DistinguishedName : CN=DC1,OU=Domain Controllers,DC=eexample, DC comDNSHostName : DC1.example.comEnabled : TrueName : DC1ObjectClass : computerObjectGUID : 12345678-1234-1234-1234-123456789012SamAccountName : DC1$SID : S-1-5-21-1234567890-1234567890-1234567890-1000Site : Default-First-Site-NameOperatingSystem : Windows Server 2019OperatingSystemVersion : 10.0 (17763)Forest : example.comDomain : example.comIPv4Address : : fe80::1234:5678:90ab:cdef%12IsGlobalCatalog : TrueIsReadOnly : FalseIsSeized : FalseRoles : {PDCEmulator, RIDMaster, InfrastructureMaster, SchemaMaster...}DistinguishedName : CN=DC2,OU=Domain Controllers,DC=example, DC ComDNSHostName : DC2.example.comEnabled : TrueName : DC2ObjectClass : computerObjectGUID : 23456789-2345-2345-2345-234567890123SamAccountName : DC2$SID : S-1-5-21-2345678901-2345678901-2345678901-1000Site : Default-First-Site-NameOperatingSystem : Windows Server 2019OperatingSystemVersion : 10.0 (17763)Forest : example.comDomain : example.comIPv4Address : : fe80::1235:5678:90ac:cdef%12IsGlobalCatalog : TrueIsReadOnly : FalseIsSeized : FalseRoles : {PDCEmulator, RIDMaster, InfrastructureMaster, SchemaMaster...}

You can also use Event ID 4742 in your Security log to monitor the changes to your registered Domain Controllers. This event shows which user initiated the change, so you know which Domain Administrator account is being used to perform the attack.

Active Directory Security Overview

Active Directory (AD) is a directory service that manages the identities and access rights of users and devices in a network. AD security settings are the policies and configurations that define how AD objects, such as users, groups, computers, and organizational units, are protected from unauthorized access or modification.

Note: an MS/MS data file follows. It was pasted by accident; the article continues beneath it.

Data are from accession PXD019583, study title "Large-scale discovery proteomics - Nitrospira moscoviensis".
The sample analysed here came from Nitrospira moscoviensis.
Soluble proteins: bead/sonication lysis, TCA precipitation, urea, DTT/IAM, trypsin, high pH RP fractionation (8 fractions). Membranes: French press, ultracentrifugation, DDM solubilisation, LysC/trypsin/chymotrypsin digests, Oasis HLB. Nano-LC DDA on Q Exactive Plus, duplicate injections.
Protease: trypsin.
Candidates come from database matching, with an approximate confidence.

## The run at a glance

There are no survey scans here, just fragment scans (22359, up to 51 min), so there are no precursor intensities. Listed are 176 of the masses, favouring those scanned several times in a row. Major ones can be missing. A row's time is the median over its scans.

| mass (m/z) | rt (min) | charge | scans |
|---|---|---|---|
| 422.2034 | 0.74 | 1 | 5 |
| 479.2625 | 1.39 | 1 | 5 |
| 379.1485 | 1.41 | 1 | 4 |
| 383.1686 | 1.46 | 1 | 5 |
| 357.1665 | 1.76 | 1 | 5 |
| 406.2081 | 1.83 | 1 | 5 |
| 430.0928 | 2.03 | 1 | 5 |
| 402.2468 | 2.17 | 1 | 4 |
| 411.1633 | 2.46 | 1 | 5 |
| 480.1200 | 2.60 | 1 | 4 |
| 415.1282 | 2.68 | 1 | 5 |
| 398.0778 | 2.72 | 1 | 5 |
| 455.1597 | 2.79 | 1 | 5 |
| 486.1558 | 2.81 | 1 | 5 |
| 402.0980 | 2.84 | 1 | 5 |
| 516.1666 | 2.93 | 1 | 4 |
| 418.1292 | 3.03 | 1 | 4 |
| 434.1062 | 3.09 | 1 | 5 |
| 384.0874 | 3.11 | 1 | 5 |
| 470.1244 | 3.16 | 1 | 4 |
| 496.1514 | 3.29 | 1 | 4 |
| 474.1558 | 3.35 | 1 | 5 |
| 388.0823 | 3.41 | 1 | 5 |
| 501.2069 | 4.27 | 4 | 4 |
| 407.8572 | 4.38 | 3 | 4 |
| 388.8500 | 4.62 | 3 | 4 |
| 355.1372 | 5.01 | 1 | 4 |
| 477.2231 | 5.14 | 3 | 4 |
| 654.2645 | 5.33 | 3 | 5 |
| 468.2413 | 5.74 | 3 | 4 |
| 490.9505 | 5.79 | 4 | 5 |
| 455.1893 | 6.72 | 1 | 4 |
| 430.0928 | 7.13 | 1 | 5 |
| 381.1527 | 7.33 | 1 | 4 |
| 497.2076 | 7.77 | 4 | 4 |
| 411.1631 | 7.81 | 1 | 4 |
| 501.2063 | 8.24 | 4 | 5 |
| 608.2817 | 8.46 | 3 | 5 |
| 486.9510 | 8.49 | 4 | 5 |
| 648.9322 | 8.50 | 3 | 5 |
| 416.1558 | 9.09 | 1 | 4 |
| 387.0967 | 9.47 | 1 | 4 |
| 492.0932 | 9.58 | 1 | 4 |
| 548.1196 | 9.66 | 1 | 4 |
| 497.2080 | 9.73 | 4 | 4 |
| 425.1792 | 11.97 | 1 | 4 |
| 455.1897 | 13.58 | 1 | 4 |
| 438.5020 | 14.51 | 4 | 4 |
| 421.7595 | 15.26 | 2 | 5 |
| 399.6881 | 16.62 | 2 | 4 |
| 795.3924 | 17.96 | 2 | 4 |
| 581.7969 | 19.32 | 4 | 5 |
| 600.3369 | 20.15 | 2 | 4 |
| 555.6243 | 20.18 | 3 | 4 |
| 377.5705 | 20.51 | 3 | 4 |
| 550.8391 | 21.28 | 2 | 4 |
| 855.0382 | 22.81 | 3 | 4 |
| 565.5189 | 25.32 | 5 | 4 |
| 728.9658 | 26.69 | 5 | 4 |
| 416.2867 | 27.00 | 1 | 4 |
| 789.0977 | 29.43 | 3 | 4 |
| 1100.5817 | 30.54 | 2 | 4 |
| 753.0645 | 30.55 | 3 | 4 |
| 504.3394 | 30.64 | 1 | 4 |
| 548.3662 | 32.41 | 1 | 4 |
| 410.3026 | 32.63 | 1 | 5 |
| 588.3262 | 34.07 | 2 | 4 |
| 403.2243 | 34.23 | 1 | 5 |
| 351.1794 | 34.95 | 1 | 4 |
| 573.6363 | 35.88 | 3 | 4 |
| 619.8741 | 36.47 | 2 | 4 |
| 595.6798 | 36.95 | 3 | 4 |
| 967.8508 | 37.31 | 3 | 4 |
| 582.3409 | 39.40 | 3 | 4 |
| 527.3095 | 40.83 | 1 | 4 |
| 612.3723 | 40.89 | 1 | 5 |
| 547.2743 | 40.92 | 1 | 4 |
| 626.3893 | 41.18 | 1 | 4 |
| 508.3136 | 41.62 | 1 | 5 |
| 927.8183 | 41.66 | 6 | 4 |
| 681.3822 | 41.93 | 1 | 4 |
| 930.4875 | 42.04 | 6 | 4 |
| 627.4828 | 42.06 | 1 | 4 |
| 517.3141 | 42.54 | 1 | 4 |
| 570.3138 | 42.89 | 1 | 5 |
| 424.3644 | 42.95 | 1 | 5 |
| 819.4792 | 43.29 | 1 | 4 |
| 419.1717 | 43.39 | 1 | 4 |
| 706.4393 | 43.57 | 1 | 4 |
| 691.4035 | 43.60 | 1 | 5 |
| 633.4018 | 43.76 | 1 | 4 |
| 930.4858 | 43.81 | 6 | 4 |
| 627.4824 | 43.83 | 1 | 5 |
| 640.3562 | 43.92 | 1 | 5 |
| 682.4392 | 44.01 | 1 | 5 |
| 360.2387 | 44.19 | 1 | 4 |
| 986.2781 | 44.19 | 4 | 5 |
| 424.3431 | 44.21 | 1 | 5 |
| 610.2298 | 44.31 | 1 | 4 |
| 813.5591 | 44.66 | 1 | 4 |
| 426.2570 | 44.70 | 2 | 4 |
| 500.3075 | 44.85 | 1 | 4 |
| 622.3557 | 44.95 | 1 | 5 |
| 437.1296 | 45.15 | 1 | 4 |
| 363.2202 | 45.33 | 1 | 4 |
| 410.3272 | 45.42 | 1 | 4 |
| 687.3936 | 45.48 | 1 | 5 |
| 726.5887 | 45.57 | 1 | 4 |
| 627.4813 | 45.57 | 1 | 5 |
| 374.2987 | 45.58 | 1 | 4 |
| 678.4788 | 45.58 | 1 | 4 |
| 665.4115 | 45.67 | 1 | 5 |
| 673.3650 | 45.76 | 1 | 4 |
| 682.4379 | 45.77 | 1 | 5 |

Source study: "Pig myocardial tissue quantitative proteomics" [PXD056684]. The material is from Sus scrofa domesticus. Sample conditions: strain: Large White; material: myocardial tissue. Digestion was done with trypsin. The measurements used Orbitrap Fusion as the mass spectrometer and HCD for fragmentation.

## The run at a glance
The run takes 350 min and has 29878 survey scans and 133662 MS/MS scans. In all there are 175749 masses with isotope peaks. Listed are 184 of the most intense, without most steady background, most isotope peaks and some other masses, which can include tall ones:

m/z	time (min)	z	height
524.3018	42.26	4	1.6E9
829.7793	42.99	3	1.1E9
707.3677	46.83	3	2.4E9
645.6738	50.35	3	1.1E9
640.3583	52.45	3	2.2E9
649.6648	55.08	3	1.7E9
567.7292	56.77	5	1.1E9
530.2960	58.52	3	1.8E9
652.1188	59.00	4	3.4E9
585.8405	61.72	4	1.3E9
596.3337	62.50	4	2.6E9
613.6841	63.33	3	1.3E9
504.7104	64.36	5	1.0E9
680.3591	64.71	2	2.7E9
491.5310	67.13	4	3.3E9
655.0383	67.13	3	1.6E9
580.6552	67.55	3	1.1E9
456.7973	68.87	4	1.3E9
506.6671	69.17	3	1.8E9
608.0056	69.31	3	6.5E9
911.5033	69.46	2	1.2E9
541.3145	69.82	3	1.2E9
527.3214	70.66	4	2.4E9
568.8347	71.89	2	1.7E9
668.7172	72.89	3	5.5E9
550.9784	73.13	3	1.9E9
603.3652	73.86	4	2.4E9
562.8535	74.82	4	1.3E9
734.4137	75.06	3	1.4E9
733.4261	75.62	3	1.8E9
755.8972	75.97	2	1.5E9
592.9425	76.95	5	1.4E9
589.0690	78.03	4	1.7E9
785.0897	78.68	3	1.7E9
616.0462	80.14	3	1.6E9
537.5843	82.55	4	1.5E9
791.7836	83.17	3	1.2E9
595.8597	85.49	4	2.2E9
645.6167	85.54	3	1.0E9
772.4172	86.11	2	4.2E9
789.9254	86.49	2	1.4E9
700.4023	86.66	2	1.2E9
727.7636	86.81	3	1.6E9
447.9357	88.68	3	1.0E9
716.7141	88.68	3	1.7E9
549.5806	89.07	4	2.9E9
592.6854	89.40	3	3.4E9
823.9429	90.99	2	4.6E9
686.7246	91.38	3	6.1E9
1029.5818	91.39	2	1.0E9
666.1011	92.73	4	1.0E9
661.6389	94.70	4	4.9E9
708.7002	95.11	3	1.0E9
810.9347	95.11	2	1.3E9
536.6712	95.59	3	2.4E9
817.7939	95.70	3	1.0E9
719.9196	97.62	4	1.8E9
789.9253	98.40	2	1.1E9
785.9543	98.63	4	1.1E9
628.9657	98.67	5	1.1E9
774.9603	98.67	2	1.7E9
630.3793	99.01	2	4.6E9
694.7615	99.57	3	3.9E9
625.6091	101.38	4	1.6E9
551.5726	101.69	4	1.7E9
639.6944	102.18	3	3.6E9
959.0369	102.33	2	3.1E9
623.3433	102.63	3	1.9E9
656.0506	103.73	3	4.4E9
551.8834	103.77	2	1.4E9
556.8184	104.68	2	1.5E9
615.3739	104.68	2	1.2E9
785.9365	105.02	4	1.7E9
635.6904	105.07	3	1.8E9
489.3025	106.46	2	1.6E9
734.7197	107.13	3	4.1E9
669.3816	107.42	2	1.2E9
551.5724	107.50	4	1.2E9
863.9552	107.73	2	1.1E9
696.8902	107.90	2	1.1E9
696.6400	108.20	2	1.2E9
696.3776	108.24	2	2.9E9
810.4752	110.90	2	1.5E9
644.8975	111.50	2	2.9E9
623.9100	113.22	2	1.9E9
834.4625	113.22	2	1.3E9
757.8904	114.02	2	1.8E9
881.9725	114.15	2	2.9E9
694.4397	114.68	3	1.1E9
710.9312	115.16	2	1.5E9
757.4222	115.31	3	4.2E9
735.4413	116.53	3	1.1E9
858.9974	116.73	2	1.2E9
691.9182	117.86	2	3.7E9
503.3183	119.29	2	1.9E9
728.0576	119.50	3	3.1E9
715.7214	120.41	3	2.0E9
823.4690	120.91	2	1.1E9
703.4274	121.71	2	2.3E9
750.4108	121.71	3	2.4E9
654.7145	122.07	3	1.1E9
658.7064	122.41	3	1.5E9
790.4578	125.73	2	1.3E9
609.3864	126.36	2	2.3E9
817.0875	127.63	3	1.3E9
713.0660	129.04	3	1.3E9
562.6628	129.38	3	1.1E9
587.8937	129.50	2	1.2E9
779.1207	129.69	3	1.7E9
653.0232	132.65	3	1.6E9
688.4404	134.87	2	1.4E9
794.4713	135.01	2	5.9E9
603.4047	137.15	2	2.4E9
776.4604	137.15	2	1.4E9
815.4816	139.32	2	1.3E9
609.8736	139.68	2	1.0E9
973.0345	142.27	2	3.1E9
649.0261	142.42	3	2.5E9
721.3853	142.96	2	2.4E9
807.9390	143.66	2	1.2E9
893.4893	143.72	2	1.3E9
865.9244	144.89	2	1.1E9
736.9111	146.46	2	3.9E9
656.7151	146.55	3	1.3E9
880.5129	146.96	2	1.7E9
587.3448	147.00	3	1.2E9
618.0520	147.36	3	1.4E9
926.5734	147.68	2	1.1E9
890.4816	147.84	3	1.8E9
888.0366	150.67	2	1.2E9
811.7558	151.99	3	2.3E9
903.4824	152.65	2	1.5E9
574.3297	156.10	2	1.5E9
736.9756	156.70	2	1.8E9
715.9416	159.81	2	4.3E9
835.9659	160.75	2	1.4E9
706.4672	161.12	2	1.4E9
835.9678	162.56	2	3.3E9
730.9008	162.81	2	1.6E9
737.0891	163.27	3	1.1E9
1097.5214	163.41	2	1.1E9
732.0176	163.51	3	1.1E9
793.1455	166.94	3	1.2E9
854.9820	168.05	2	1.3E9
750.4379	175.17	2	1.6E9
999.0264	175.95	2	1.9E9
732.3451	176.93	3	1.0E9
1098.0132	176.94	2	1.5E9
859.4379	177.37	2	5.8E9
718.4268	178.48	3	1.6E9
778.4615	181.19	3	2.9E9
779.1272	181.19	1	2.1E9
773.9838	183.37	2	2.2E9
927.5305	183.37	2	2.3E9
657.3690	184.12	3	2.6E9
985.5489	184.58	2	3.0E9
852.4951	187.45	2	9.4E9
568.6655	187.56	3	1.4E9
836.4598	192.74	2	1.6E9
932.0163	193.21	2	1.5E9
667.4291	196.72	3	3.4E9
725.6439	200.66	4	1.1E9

AD security settings are essential for any organization that uses AD as their directory service. They help protect the network from internal and external threats, comply with various regulations and standards, and optimize the network performance and management. However, not all AD security settings are equally important. Some settings have a greater impact on the security posture and compliance status of the network than others.

In this post, I will discuss the importance of the top 5 security settings in AD, namely:

  • Password policy
  • Account lockout policy
  • Group policy
  • Permissions and auditing
  • Kerberos policy

Password Policy

Password policy is the set of rules that govern how passwords are created, changed, and stored in AD. Password policy affects the security of user accounts and the authentication process. A strong password policy should enforce the following requirements:

  • Minimum password length
  • Password complexity
  • Password history
  • Password expiration
  • Password encryption

A strong password policy helps prevent password cracking, guessing, or phishing attacks by making passwords harder to break or steal. It also reduces the risk of password reuse or sharing by requiring users to change their passwords regularly and use different passwords for different accounts. You should look at minimum password length of 10-12 characters with complexity requirements enabled, remembering at least the last 5 passwords, etc.

Account Lockout Policy

Account lockout policy is the set of rules that govern how AD responds to failed logon attempts. Account lockout policy affects the security of user accounts and the authentication process. A reasonable account lockout policy should enforce the following requirements:

  • Account lockout threshold
  • Account lockout duration
  • Account lockout reset